Seven Nutrients to Keep Your “Girls” Healthy

Aside from skin cancer, breast cancer is the most common cancer among American women.  About 1 in 8 women in the US will develop breast cancer during their lifetime. Fortunately, due to advances in treatment and early detection, survival rates are excellent and increasing every year.

Slashing Risk

While there are age and genetic factors that are not under our control, there are still plenty of lifestyle habits than can help reduce a woman (or mans) risk of developing breast cancer.

In fact, statistics show that positive diet and lifestyle factors can reduce risk by up to two-thirds! These include managing stress, reducing excess weight, limiting alcohol, exercising regularly, and eating well. As nutritionists, we of course mainly help people focus on the food aspect – though we are HUGE proponents of relaxation techniques, self-love, gratitude and the like.

How food may play a role

Good news here! The nourishing foods we advocate daily on our website, blog, in groups, and with our private clients are universally helpful for reducing the risk of many chronic diseases, including cancer.

The basic premise is to aim for a whole foods-based anti-inflammatory diet that minimizes processed foods and added sugars. As our followers know, we especially love to concentrate on what to INCLUDE in order to upgrade the immune system, help the liver detoxify, and make the body’s environment less hospitable to cancer cells.

Here are some of our top plant based risk-reducing superstars:

The following foods are chosen as anti-cancer superstars because they contain either antioxidants and/or natural “phyto” chemicals which can help protect against damage to tissues that happens constantly as a result of normal metabolism (oxidation). We favor food over supplements as there are so many other vitamins, minerals, fiber, and other compounds in the whole food that work together in harmony, just like a beautiful orchestra.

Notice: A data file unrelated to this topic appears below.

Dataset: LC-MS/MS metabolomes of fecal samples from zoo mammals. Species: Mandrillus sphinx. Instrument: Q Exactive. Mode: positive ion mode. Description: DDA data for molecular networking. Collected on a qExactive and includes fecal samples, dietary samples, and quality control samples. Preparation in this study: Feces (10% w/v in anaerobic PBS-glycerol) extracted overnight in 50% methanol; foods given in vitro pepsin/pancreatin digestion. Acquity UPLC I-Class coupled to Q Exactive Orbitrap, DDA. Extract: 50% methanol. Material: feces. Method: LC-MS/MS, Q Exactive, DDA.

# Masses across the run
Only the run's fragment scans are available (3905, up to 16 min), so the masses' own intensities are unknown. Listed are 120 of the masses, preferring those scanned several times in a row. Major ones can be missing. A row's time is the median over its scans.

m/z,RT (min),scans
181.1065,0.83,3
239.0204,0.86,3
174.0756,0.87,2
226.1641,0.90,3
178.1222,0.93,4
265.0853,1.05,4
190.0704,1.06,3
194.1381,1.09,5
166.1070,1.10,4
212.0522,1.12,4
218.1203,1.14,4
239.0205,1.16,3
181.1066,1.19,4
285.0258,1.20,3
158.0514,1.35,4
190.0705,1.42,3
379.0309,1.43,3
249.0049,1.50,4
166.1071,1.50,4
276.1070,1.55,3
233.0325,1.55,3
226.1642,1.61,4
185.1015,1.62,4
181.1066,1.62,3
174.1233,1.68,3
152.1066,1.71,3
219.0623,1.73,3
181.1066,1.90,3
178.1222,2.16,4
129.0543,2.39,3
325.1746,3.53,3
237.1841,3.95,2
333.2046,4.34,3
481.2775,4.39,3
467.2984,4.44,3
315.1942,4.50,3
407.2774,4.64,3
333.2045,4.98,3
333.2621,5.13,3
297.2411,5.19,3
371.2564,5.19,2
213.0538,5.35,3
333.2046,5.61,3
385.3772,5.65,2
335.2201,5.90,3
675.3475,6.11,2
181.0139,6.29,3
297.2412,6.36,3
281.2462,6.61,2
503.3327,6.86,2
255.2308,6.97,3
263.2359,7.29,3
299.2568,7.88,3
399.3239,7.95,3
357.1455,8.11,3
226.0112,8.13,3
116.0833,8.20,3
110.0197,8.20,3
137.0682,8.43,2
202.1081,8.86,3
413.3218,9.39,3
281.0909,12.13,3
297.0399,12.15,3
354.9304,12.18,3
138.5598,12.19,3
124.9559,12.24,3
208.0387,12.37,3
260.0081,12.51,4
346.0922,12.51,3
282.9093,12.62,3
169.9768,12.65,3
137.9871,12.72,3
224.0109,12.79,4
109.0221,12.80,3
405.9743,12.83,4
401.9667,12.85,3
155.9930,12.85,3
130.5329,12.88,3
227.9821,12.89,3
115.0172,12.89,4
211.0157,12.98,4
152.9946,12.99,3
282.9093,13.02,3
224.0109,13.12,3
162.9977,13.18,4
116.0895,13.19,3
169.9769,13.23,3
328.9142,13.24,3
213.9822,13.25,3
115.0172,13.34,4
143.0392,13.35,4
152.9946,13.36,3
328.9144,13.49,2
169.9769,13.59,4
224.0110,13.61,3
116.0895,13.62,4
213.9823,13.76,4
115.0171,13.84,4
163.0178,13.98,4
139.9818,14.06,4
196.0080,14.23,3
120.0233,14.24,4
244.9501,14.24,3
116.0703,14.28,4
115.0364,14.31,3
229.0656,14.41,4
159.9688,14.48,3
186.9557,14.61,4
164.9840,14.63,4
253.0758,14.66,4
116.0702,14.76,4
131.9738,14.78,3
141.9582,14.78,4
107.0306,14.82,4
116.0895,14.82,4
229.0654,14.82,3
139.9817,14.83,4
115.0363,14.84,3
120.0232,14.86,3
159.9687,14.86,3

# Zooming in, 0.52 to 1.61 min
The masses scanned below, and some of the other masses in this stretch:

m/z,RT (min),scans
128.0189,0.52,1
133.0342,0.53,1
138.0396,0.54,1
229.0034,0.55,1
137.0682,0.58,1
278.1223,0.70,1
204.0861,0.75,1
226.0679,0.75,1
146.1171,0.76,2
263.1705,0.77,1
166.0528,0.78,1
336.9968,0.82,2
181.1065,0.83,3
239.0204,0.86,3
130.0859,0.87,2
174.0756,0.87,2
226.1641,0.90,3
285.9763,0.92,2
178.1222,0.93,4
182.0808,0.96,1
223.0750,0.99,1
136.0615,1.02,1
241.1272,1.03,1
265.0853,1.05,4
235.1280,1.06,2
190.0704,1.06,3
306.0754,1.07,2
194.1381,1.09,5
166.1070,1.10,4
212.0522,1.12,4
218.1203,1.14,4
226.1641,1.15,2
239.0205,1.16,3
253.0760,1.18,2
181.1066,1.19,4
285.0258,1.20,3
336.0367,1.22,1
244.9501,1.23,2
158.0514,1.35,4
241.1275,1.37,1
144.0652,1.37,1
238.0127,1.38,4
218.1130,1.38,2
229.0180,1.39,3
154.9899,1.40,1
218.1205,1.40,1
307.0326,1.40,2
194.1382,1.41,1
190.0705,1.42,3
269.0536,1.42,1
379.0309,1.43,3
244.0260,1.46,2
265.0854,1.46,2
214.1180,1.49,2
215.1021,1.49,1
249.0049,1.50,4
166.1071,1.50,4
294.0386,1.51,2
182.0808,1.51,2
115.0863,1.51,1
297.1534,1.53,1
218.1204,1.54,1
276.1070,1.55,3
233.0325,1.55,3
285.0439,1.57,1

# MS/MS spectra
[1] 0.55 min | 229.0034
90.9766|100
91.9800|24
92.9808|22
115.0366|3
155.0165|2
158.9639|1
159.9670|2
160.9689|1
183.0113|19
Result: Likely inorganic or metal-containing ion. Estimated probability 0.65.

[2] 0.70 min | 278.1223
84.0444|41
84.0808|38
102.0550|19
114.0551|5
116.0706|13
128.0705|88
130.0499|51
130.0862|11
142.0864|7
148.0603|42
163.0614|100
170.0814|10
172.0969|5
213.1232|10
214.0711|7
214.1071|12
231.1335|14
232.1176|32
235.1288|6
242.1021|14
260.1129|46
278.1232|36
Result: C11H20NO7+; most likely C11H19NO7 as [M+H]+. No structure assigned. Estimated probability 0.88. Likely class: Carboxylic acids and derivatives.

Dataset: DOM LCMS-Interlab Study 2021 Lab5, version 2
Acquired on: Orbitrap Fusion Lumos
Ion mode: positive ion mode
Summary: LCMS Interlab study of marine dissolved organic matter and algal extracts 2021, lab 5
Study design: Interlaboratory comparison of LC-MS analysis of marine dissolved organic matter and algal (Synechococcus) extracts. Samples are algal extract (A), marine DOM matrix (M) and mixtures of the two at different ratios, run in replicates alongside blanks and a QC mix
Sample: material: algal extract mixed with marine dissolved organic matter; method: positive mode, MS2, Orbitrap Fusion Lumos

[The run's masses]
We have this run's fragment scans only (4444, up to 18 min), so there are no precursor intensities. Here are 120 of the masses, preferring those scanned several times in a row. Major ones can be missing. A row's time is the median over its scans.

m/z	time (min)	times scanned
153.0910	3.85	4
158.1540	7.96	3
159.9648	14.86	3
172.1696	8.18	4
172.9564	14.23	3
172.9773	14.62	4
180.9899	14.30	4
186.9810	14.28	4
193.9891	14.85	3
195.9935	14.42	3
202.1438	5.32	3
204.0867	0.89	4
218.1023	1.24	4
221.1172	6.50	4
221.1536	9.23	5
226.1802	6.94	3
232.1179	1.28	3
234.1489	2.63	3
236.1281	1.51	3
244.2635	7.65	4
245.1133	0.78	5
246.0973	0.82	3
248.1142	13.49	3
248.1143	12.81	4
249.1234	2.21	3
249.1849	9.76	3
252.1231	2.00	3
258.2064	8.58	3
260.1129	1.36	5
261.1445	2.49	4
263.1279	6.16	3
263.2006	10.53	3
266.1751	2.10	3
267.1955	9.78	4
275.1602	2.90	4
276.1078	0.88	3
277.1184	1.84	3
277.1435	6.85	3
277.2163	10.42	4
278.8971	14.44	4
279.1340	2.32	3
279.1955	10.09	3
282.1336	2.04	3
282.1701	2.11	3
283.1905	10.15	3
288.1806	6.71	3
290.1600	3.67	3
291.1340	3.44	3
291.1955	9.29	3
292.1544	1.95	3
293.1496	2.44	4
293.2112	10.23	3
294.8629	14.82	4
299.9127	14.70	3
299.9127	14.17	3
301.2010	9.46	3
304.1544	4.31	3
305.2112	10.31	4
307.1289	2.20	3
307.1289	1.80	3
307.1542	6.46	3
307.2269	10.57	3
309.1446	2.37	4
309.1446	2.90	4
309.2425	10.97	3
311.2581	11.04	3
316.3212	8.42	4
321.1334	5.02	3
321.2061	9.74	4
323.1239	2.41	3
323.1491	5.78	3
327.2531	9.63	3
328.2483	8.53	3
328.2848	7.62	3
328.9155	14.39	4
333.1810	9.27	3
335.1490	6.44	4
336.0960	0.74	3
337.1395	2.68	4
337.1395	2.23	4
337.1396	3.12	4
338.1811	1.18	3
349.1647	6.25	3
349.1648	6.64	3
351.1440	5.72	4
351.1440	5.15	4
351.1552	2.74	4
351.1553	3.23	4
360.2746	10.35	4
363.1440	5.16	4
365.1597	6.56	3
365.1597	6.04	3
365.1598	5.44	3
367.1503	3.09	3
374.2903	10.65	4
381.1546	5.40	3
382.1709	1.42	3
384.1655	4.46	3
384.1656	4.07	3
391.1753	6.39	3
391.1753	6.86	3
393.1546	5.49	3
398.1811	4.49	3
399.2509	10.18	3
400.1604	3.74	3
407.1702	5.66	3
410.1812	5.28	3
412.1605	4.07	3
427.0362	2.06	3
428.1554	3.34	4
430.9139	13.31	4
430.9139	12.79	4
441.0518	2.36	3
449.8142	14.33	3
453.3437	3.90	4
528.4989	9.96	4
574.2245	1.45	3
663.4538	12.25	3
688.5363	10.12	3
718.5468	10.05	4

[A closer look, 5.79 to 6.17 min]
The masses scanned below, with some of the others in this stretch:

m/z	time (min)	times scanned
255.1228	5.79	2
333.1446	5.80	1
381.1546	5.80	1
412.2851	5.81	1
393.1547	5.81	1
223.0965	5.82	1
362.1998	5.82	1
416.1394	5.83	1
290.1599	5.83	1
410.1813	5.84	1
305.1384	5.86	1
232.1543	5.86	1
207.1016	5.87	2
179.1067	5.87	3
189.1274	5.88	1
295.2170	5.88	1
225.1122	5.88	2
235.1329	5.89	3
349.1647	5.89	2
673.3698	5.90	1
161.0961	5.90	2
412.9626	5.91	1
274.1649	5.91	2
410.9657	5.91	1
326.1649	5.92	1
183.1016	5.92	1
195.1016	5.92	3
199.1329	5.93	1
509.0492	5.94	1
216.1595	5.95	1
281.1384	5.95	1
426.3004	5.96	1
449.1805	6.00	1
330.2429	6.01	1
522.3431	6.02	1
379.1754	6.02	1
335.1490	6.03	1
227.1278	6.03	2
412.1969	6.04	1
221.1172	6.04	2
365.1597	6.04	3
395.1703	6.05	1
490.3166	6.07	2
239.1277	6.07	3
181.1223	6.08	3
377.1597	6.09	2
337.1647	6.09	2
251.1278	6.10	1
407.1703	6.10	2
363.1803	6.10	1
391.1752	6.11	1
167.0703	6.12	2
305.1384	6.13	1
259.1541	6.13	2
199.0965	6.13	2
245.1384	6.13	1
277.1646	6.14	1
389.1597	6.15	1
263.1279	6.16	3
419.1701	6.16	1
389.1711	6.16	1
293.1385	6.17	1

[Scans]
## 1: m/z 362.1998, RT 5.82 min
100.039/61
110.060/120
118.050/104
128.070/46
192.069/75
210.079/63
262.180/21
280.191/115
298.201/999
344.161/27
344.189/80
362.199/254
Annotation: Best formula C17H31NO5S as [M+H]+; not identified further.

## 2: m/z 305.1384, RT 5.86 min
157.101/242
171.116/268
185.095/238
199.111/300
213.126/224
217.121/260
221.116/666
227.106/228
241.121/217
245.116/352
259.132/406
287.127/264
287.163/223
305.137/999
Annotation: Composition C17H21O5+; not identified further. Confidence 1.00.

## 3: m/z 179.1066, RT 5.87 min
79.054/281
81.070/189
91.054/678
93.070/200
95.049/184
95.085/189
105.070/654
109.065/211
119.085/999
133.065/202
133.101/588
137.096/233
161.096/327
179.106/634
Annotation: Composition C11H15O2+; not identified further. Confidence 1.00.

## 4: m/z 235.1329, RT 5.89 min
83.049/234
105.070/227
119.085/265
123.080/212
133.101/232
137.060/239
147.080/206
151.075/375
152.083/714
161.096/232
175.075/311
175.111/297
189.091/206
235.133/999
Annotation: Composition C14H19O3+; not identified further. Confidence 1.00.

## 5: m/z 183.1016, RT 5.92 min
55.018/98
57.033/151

Monoterpenes, found in citrus fruits, including grapefruits, oranges and tangerines.

Indole-3-carbinol and sulforaphane, found in cruciferous vegetables, including broccoli, cauliflower, Brussels sprouts, cabbage, collard greens, kale, bok choy, arugula, horseradish, radishes, watercress, daikon, kohlrabi, mustard greens and rutabaga. Broccoli sprouts are also a very powerful source; even small amounts contain up to 20x the amount of sulforaphane than much larger amounts of broccoli.

Calcium d-glucarate, found in oranges, apples, grapefruits and cruciferous vegetables.

Lignans, found in flaxseed, pumpkin, sunflower and poppy seeds, whole grains (rye, oats, barley), fruits (especially berries) and vegetables.

Epigallocatechin-3 gallate (EGCG), found in green tea.

Lycopene, found in tomatoes (particularly cooked varieties such as tomato sauces, paste and ketchup), watermelons, carrots, red peppers, apricots, papaya, pink grapefruit and guava.

Oleic Acid, found in olive oil, avocados, almond oil, peanut, pecan, cashew and macadamia oils.

Have you heard of thermography? 

Thermography uses infrared light to measure temperature differences on the surface of the breast. Breast cancer may cause abnormal heat patterns. It does so without the use of radiation, contact or other invasive means. There are no risks or side effects to the test.

Click here to listen to an interview Stephanie did with Dr. Philip Getson – a nationally and internationally known expert in the field of thermography.